Seth Godin had a very interesting blog last week that talked about the difference between macro trends and micro trends. He pointed out that although there is much hoopla about macro trends, for most businesses they are not nearly as significant as micro trends. Macro trends involve things like the percent of people who speak Spanish in our country or the aging of the population. These are interesting and for huge companies somewhat important. Micro trends have to do with finding subsets of the whole and determining what is happening with them and how they could support your business. This is especially important to the pharmaceutical industry as it stands in 2013.
Express Scripts recently gave us a quick look at how 2012 sales finished for our industry. Overall there was a 2.7% increase in sales but, and this is a big but, this was driven by an 18.4% increase by specialty drugs which offset a 1.5% loss for traditional pharmaceuticals. Specialty products are less price sensitive, hurt less by managed markets and generics, demand more clinical management and are viewed as perhaps more sophisticated scientifically. They should perhaps be considered in a completely different category than more traditional drugs based on these unique characteristics. The bottom line is that for traditional drugs, sales slumped significantly in 2012. But these are macro trends.
It will be very interesting to tease through individual drug sales for 2012 to look for the micro trends. Generics have hurt the industry tremendously and this was a significant reason for the losses in 2012. Drug launches for traditional products have not seemed to have driven growth significantly as there are not many new blockbusters being reported. That said, there must have been some significant growth seen in certain areas to offset these trends. These are the micro trends which must be found and duplicated by others who want to succeed. Are older drugs, with patent protection, doing better than expected? Which therapeutic areas seem more protected from managed market controls? How devastating are step edits and prior approval controls? Are co-pay vouchers working, and if so for which specific patient population? These are just a few of the many questions that need to be explored to uncover the micro trends impacting our industry.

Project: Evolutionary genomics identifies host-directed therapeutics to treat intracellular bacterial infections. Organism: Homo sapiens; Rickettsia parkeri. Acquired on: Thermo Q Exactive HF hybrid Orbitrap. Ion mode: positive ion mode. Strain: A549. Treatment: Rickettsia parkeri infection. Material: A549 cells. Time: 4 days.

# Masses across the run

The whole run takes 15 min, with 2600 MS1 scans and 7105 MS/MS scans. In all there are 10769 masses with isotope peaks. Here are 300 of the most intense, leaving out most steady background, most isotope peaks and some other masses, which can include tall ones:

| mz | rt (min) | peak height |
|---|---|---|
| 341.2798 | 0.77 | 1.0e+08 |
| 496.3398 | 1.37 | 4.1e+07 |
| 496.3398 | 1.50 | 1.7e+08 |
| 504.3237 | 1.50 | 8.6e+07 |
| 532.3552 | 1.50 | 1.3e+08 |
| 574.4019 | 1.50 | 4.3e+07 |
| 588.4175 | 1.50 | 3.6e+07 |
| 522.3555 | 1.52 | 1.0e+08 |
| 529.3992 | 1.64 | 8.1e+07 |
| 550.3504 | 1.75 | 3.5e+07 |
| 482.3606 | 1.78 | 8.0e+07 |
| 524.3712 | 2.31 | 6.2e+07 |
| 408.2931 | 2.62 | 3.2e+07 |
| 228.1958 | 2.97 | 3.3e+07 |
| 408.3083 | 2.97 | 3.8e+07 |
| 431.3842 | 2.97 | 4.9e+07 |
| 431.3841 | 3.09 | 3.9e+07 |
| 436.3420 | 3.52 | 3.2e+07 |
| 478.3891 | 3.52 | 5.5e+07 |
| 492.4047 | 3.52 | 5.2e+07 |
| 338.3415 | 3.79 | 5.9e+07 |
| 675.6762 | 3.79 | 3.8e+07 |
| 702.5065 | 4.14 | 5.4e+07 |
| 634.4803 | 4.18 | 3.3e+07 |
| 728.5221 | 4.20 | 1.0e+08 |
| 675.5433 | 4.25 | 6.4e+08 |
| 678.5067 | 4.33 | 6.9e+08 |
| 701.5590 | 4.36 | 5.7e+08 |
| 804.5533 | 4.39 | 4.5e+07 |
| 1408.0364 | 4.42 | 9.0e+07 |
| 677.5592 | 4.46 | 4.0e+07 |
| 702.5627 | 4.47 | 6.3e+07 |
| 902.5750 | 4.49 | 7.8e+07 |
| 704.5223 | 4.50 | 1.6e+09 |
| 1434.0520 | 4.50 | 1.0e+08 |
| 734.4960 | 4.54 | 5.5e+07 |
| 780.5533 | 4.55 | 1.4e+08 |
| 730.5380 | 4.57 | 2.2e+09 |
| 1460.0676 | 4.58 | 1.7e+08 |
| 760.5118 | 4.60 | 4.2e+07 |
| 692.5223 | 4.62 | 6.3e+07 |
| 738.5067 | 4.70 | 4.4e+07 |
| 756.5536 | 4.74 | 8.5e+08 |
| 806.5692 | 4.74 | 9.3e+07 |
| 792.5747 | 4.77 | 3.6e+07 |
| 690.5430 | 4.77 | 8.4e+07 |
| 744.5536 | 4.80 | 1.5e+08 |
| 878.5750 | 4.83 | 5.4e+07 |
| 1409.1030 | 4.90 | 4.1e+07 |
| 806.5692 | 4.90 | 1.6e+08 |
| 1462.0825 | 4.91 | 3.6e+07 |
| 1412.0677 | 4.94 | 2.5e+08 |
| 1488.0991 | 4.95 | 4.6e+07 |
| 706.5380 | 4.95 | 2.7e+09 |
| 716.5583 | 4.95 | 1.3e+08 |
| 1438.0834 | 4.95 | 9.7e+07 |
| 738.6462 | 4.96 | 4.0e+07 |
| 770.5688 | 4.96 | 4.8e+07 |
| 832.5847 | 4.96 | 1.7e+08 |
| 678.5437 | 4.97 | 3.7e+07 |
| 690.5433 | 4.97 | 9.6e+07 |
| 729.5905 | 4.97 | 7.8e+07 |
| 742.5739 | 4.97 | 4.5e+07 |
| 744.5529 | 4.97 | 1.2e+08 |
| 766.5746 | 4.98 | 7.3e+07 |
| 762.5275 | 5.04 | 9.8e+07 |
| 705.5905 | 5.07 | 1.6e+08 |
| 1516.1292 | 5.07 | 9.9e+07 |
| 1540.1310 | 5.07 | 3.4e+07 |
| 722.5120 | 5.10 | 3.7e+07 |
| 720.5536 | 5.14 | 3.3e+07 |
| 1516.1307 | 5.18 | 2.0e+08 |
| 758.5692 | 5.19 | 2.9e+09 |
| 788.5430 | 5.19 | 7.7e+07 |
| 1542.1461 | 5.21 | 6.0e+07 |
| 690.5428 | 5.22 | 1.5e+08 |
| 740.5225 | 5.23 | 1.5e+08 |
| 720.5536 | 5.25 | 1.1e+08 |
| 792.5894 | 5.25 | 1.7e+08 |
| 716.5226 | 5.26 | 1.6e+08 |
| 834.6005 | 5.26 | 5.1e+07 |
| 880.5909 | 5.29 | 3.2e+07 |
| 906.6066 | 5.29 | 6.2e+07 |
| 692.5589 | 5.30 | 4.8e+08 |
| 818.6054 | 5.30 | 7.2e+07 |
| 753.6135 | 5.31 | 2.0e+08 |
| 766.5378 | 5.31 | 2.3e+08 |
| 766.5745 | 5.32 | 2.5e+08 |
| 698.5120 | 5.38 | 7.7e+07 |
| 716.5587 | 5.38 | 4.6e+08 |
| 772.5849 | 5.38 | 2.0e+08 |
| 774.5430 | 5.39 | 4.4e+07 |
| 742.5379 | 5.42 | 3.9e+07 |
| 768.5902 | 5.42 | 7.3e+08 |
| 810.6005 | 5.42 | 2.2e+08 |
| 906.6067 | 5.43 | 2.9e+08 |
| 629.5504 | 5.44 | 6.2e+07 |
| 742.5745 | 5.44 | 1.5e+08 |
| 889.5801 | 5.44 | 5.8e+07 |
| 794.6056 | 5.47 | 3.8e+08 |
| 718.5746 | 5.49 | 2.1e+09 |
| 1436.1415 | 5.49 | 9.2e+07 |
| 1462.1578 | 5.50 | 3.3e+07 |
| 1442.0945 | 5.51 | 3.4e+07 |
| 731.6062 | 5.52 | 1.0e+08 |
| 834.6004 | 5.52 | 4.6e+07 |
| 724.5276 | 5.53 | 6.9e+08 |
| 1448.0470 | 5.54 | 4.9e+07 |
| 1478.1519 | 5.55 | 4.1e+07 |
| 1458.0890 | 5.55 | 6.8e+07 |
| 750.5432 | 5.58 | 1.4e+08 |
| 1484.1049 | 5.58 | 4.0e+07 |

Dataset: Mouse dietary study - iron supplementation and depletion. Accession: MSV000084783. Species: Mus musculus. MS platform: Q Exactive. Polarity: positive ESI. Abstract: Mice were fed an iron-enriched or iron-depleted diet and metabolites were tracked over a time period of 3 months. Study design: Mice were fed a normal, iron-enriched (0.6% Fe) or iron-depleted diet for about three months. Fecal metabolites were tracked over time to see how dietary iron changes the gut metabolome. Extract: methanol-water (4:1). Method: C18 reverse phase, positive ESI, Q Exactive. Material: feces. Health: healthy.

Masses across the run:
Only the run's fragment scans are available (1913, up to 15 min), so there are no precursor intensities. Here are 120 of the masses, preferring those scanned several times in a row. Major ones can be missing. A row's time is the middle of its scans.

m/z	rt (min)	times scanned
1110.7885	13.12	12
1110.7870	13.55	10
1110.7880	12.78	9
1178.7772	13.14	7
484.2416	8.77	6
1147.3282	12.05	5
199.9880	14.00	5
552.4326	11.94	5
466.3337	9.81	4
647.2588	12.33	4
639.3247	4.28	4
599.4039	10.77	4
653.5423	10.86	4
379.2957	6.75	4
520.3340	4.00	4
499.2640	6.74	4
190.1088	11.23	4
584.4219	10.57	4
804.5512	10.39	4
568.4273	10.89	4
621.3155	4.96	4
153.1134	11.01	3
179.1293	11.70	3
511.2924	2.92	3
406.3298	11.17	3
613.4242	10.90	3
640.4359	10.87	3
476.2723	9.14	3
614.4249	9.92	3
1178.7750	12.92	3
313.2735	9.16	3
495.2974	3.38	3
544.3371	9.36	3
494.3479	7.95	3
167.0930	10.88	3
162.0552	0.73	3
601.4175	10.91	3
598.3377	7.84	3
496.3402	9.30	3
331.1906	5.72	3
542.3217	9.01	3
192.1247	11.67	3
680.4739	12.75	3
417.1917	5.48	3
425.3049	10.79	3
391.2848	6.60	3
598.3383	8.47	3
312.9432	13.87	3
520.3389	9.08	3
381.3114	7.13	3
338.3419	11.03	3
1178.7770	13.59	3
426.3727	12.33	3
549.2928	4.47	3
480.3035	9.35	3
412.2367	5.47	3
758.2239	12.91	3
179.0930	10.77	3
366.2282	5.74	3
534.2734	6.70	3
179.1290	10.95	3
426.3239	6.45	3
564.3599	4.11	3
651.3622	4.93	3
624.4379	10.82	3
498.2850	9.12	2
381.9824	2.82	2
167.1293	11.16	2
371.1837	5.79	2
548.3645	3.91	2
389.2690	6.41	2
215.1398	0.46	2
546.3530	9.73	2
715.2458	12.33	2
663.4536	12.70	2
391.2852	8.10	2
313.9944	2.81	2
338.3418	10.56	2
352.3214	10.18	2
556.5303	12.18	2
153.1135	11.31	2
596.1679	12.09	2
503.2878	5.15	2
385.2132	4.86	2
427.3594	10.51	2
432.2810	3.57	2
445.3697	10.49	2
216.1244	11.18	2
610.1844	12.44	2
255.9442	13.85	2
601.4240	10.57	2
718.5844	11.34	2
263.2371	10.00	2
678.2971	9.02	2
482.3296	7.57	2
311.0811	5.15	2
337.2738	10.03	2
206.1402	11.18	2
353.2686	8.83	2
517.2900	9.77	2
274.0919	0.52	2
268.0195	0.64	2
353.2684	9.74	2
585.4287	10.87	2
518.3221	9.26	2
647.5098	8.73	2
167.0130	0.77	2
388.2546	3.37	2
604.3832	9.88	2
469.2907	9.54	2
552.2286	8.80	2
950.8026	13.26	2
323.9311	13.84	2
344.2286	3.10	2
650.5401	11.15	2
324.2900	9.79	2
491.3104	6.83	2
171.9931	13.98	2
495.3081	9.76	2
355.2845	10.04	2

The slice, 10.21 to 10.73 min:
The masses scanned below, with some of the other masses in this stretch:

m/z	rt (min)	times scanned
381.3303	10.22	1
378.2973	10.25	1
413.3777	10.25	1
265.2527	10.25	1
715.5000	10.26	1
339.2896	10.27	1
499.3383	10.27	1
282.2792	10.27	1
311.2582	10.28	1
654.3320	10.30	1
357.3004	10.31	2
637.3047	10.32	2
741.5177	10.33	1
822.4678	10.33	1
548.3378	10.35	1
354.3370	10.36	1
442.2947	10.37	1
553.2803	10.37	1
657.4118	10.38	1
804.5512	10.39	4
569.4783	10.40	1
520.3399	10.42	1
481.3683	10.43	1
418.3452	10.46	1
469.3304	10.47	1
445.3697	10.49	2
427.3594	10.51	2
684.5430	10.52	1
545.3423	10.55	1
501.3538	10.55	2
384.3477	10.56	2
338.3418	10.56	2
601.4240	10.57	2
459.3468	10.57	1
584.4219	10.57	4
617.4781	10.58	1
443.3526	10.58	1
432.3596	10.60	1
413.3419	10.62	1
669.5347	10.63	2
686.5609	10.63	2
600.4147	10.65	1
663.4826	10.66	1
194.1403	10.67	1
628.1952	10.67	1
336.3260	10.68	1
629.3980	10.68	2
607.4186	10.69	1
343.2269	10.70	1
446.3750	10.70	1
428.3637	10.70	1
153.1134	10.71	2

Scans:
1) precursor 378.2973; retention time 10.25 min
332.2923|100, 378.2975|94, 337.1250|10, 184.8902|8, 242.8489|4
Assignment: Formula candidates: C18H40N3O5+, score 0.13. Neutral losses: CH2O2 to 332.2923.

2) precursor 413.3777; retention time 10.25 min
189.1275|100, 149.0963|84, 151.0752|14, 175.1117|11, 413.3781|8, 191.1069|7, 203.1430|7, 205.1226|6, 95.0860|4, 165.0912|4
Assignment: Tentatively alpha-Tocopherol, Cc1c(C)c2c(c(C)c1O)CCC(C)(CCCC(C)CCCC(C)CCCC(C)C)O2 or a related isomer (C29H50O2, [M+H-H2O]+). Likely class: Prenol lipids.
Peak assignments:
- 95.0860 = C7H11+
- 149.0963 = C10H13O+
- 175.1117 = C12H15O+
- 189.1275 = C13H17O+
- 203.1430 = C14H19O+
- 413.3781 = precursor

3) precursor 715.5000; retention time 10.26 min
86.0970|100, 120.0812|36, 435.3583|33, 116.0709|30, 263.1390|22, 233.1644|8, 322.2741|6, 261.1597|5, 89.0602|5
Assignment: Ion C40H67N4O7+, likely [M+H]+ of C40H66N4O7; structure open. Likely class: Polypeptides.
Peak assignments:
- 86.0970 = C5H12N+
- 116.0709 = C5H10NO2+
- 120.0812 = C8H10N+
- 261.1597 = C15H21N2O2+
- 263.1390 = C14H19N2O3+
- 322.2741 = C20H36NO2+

Perhaps just as important as uncovering the micro trends would be considering what should be done to grow business based on these trends. It would seem that those companies with the highest skills in gathering and interpreting market intelligence would have the upper hand versus competition as they could uncover the micro trends first. But the real key might be in the degree of flexibility or agility a company has both in how they uncover the new trends and what they do to exploit them. Doing things the same old way tends to give you the same old results. New methods of research and analysis might be needed just as new science is often needed to discover new drugs. New marketing strategies may also be needed as micro trends need a much different approach than would macro trends.
Seth’s analogy about the book industry might be relevant. If you believe that nobody reads books anymore because the macro trend indicates this, then you would quit writing. But if you could find the 1 out of every 3,000 people in the country who would read your book then you would have a best seller with over 100,000 readers. The strategies and tactics for success are obviously going to be much different. I guess the challenge is whether we fully recognize the need to find micro trends and if we have the intellectual flexibility to be able to design new ways to take advantage of these trends. It is worth some thought.